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Mad Men "The Suitcase" Episode Recap 2010-09-06 10:30:00

Mad Men's 5 Maddest Moments: Episode "The Suitcase"

For such an innocuously-titled episode, this week's Mad Men is anything but. There's both potty humor and the raw honesty, and by the time the vomit and ghosts appeared, I was convinced I was watching the wrong show.

The series really roughed up its Emmy-fresh sheen to peel back the curtain and show us a more, uh, interesting side. Aside from the boxing and strength metaphors, this episode is really about Don and Peggy and exposing a new facet of their relationship.

Let's get to it, shall we? To discuss the maddest moments of this week's episode, just


  • The Match: The excitement in the office is around the Cassius Clay/Sonny Liston fight, but the real heavyweight match is between Peggy and Don. It's her 26th birthday, and she's detained by Don until she can come up with a usable idea for Samsonite. The resentment Peggy feels for being ignored when Don won the CLIO last week bubbles up and comes right out of her eyes. After Don yells her into the ground, Peggy breaks Kelly Cutrone's cardinal rule by crying in the office.
  • How not to break up: Ugh, good riddance, Mark. Peggy's boyfriend arranges a surprise dinner for her that includes her family, and he's more than irked that she can't make it. After ripping her a new one for ditching him for work, he then breaks up with her over the phone from the restaurant, in front of her family. No one should be dumped on their birthday, and not while their family awkwardly listens over oysters.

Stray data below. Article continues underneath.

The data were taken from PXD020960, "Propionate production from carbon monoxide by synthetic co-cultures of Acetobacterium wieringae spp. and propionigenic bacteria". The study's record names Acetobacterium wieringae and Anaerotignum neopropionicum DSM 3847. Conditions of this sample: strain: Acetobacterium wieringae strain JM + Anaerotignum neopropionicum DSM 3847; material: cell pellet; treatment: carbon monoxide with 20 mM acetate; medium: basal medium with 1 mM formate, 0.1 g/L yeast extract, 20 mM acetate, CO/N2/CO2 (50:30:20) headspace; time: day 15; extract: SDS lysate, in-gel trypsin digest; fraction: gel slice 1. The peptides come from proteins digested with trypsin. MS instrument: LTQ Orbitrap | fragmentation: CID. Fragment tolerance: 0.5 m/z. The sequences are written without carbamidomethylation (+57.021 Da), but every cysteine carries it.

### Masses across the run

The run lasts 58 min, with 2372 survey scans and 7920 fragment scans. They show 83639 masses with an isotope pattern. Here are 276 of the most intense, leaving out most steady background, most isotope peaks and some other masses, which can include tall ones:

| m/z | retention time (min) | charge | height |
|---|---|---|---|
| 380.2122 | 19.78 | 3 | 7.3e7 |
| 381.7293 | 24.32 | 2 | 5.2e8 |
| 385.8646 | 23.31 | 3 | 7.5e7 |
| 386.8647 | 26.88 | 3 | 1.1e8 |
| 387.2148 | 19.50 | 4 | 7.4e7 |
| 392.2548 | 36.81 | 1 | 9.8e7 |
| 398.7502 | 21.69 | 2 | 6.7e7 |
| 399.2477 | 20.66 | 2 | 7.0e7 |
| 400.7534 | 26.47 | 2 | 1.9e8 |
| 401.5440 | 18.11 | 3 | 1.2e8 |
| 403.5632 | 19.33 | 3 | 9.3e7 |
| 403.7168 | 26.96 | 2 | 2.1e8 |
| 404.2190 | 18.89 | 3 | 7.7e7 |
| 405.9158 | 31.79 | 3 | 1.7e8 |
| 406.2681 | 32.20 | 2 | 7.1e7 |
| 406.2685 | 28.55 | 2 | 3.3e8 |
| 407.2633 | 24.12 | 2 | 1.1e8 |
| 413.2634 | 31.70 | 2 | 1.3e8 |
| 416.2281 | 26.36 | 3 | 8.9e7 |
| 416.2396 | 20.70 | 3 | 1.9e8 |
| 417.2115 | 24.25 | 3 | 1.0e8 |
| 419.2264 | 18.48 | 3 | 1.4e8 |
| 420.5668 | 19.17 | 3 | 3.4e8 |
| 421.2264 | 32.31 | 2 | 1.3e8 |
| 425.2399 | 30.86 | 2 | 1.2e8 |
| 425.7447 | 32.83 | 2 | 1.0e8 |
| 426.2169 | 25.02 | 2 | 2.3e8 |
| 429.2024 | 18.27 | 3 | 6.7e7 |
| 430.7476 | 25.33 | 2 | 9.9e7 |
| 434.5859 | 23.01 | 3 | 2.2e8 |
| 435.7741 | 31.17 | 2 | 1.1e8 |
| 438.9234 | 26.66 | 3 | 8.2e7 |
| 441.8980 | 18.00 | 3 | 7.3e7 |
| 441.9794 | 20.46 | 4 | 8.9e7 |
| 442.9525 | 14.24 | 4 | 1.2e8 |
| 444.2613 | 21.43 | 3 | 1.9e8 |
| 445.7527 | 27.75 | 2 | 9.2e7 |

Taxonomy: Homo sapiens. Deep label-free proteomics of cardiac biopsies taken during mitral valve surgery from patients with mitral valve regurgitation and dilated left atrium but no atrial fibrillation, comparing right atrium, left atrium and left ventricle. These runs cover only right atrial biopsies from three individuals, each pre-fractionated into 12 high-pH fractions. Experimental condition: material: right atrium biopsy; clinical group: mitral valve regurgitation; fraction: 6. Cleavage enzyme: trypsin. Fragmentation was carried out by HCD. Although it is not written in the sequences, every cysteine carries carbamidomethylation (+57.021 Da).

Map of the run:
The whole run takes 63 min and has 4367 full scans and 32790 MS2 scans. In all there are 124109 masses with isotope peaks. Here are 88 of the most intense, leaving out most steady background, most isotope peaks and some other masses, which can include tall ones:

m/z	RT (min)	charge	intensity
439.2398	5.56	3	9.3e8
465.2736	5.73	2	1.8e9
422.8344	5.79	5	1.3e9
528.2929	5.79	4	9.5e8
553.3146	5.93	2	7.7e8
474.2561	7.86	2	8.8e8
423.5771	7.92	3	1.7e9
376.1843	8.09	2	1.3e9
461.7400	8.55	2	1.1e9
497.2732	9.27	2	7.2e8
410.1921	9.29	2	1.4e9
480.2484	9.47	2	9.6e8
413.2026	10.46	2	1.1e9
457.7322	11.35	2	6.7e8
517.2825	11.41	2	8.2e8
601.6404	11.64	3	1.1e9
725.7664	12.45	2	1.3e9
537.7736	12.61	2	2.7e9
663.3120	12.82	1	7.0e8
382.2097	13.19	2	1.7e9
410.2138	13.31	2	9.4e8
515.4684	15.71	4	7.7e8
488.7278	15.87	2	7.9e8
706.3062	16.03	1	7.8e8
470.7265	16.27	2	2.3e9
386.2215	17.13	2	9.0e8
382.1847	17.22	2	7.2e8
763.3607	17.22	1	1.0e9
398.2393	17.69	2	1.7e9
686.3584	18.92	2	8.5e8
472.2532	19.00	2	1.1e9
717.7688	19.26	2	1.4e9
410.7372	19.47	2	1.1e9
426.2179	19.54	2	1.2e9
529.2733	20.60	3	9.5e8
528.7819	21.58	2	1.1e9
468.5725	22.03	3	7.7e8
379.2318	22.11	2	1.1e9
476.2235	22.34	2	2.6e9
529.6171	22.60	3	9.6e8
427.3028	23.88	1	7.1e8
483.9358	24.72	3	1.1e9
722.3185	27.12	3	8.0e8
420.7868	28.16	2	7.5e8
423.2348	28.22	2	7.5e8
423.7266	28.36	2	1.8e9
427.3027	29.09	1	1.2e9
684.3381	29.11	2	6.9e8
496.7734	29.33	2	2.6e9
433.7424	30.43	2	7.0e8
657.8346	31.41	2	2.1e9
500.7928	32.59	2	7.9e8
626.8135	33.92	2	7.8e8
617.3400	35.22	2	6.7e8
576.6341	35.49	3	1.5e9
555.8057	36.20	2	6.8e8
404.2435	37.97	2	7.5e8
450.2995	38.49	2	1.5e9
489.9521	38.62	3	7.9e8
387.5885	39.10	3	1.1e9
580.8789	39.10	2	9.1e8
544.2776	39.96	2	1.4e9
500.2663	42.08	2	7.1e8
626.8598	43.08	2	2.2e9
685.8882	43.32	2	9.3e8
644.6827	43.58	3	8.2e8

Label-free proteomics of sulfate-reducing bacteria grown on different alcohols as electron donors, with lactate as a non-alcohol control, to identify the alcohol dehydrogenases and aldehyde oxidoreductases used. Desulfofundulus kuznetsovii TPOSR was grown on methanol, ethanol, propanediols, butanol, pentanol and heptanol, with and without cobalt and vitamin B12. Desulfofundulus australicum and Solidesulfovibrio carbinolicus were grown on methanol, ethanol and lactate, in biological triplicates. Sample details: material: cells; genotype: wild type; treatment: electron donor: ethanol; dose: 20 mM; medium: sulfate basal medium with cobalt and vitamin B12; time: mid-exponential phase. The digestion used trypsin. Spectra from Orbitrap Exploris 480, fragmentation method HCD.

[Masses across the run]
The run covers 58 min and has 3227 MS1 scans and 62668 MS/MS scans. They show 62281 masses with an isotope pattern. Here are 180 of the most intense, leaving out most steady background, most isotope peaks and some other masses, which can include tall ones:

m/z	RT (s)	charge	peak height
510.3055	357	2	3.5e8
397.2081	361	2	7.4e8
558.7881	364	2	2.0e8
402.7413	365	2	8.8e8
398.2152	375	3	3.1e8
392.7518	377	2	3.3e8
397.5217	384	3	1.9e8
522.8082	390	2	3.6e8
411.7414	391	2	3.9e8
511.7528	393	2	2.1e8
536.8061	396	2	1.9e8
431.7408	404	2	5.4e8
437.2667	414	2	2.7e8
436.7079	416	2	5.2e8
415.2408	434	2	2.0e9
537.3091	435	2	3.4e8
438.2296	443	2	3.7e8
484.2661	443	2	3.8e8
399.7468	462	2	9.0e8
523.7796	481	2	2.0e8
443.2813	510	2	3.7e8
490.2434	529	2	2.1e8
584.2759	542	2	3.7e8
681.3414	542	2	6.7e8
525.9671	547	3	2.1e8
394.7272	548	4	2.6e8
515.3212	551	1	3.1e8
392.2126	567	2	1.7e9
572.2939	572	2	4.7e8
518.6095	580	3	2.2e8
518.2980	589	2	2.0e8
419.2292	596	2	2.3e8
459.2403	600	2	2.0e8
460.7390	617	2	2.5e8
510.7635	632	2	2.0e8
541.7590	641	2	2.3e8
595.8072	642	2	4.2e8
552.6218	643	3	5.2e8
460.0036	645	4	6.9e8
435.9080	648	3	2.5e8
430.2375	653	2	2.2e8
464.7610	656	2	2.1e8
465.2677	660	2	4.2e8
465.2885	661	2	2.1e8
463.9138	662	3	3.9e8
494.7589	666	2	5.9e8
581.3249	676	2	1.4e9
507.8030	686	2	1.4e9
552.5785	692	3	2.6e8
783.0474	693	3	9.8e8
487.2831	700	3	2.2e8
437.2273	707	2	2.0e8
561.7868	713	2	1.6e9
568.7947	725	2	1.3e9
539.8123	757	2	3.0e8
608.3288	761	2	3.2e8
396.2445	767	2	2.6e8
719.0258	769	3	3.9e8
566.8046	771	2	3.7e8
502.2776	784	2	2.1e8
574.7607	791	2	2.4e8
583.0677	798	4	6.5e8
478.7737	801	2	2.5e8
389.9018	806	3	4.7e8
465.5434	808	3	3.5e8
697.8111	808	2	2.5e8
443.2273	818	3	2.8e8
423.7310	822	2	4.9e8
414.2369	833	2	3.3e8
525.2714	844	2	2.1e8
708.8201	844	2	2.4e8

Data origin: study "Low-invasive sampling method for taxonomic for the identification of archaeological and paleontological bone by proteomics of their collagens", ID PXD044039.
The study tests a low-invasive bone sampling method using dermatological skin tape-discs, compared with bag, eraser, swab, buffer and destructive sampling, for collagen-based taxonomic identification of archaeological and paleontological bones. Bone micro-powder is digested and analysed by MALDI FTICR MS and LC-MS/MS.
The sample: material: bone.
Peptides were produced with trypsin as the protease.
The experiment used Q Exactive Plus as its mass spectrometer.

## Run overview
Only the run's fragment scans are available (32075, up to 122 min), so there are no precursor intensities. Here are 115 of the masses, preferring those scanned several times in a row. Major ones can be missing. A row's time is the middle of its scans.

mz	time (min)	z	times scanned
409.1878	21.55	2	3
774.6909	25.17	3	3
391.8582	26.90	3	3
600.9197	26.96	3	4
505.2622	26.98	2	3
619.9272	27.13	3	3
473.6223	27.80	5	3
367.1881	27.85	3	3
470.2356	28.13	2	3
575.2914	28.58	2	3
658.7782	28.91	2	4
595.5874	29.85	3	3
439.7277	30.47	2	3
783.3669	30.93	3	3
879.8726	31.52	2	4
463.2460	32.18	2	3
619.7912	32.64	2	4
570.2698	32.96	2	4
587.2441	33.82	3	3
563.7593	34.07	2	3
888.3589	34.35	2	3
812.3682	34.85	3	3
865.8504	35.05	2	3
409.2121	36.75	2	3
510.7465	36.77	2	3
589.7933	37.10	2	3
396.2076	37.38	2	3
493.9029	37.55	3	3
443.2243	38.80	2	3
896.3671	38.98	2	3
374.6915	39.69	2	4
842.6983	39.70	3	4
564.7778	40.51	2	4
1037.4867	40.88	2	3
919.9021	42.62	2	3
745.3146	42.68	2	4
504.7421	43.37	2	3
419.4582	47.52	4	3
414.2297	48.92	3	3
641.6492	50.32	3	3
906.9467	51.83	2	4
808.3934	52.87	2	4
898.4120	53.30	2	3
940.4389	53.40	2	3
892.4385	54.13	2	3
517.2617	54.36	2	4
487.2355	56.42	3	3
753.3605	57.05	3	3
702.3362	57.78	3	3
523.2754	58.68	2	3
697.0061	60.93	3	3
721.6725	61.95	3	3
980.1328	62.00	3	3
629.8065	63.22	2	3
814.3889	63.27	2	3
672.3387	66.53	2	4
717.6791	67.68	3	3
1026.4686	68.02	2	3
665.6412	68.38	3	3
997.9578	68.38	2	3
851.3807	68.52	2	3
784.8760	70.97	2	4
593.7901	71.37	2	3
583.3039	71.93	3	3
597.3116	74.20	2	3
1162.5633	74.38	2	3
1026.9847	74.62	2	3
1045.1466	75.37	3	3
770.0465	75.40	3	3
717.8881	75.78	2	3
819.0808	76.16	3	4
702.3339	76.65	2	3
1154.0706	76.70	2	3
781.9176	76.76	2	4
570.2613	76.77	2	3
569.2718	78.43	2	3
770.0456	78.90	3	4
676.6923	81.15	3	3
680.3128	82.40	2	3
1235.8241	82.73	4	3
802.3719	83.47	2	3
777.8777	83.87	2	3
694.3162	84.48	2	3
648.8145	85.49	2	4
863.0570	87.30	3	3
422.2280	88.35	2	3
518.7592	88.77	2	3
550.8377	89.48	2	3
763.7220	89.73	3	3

• Unwelcome goodbye: Don gets an urgent call from California regarding Anna, and he knows it's bad news. He waits until the morning after Peggy's birthday to call, and it confirms that Anna has passed away. Don knew it was coming, especially after glimpsing her ghost as he slept off his drunkenness. We see more vulnerability from Don as he gives into his grief in front of Peggy and sobs, letting her comfort him.
  • If it walks like a Duck, it's probably drunk: The only person more of a hot mess than Don Draper this week is Duck Phillips. Fired from his job, he sends Peggy a birthday bouquet and a stack of presumptuous business cards. The desperation (and alcohol) on his voice is thick, and he describes the agency he wants to form with Peggy from the ground up. She extracts herself from the painful phone call and when she next sees him, his pants are down and he's trying to defecate on Roger's couch. And though I'd like to forget it even happened, I have to say it: Someone farted on Mad Men.
  • Time to get personal: Don and Peggy's relationship stops being polite and starts getting real after their epic fight. Making up over the hilarious tapes of Roger's recordings for his book (I'll never look at Cooper the same way again), they go out for dinner and drinks. I was shocked by how much comes out; Don freely makes references to his old life as Dick Whitman, and then they talk honestly about why they've never slept together (the rules). Is it cute or weird that Don tells Peggy she's "cute as hell"? The season one revelation of Peggy's illegitimate child also comes up, and Peggy admits that her mother thinks it was Don's baby. They're being so open that I'm surprised they stop before Peggy admits that it was Pete who impregnated her. The bonding continues after that — she helps him as he gets sick, falls asleep with him on his couch, and by morning, he tenderly strokes her hand. I've always been weirded out by a possible Peggy-Don love connection, but the sequence of events that leads to them having a new understanding of each other is so touching that I'm almost rooting for them to get together.

What did you think of "The Suitcase"? Were you as shocked as I was that they went so far with some things (yes, I'm thinking of all the bodily function situations). Chat me up with your reactions below, and don't forget to join the group It's a Mad, Mad, Mad Men World in the BuzzSugar Community to chat some more!

Photos courtesy of AMC

Join The Conversation
Sweet-Kirstin Sweet-Kirstin 6 years
One of my favorite episodes of this season. The chemistry and writing continues to always get better from watching Don & Peggy. When my hubby & I, both watched The Sopranos every Sunday evening for six seasons and 86 episodes on HBO, we were comfortable with what David Chase had created. Matthew Weiner had worked on Season 6, Part 2 on The Sopranos and now he has created chemistry with Mad Men on AMC :heart: :hug: sweetkirstin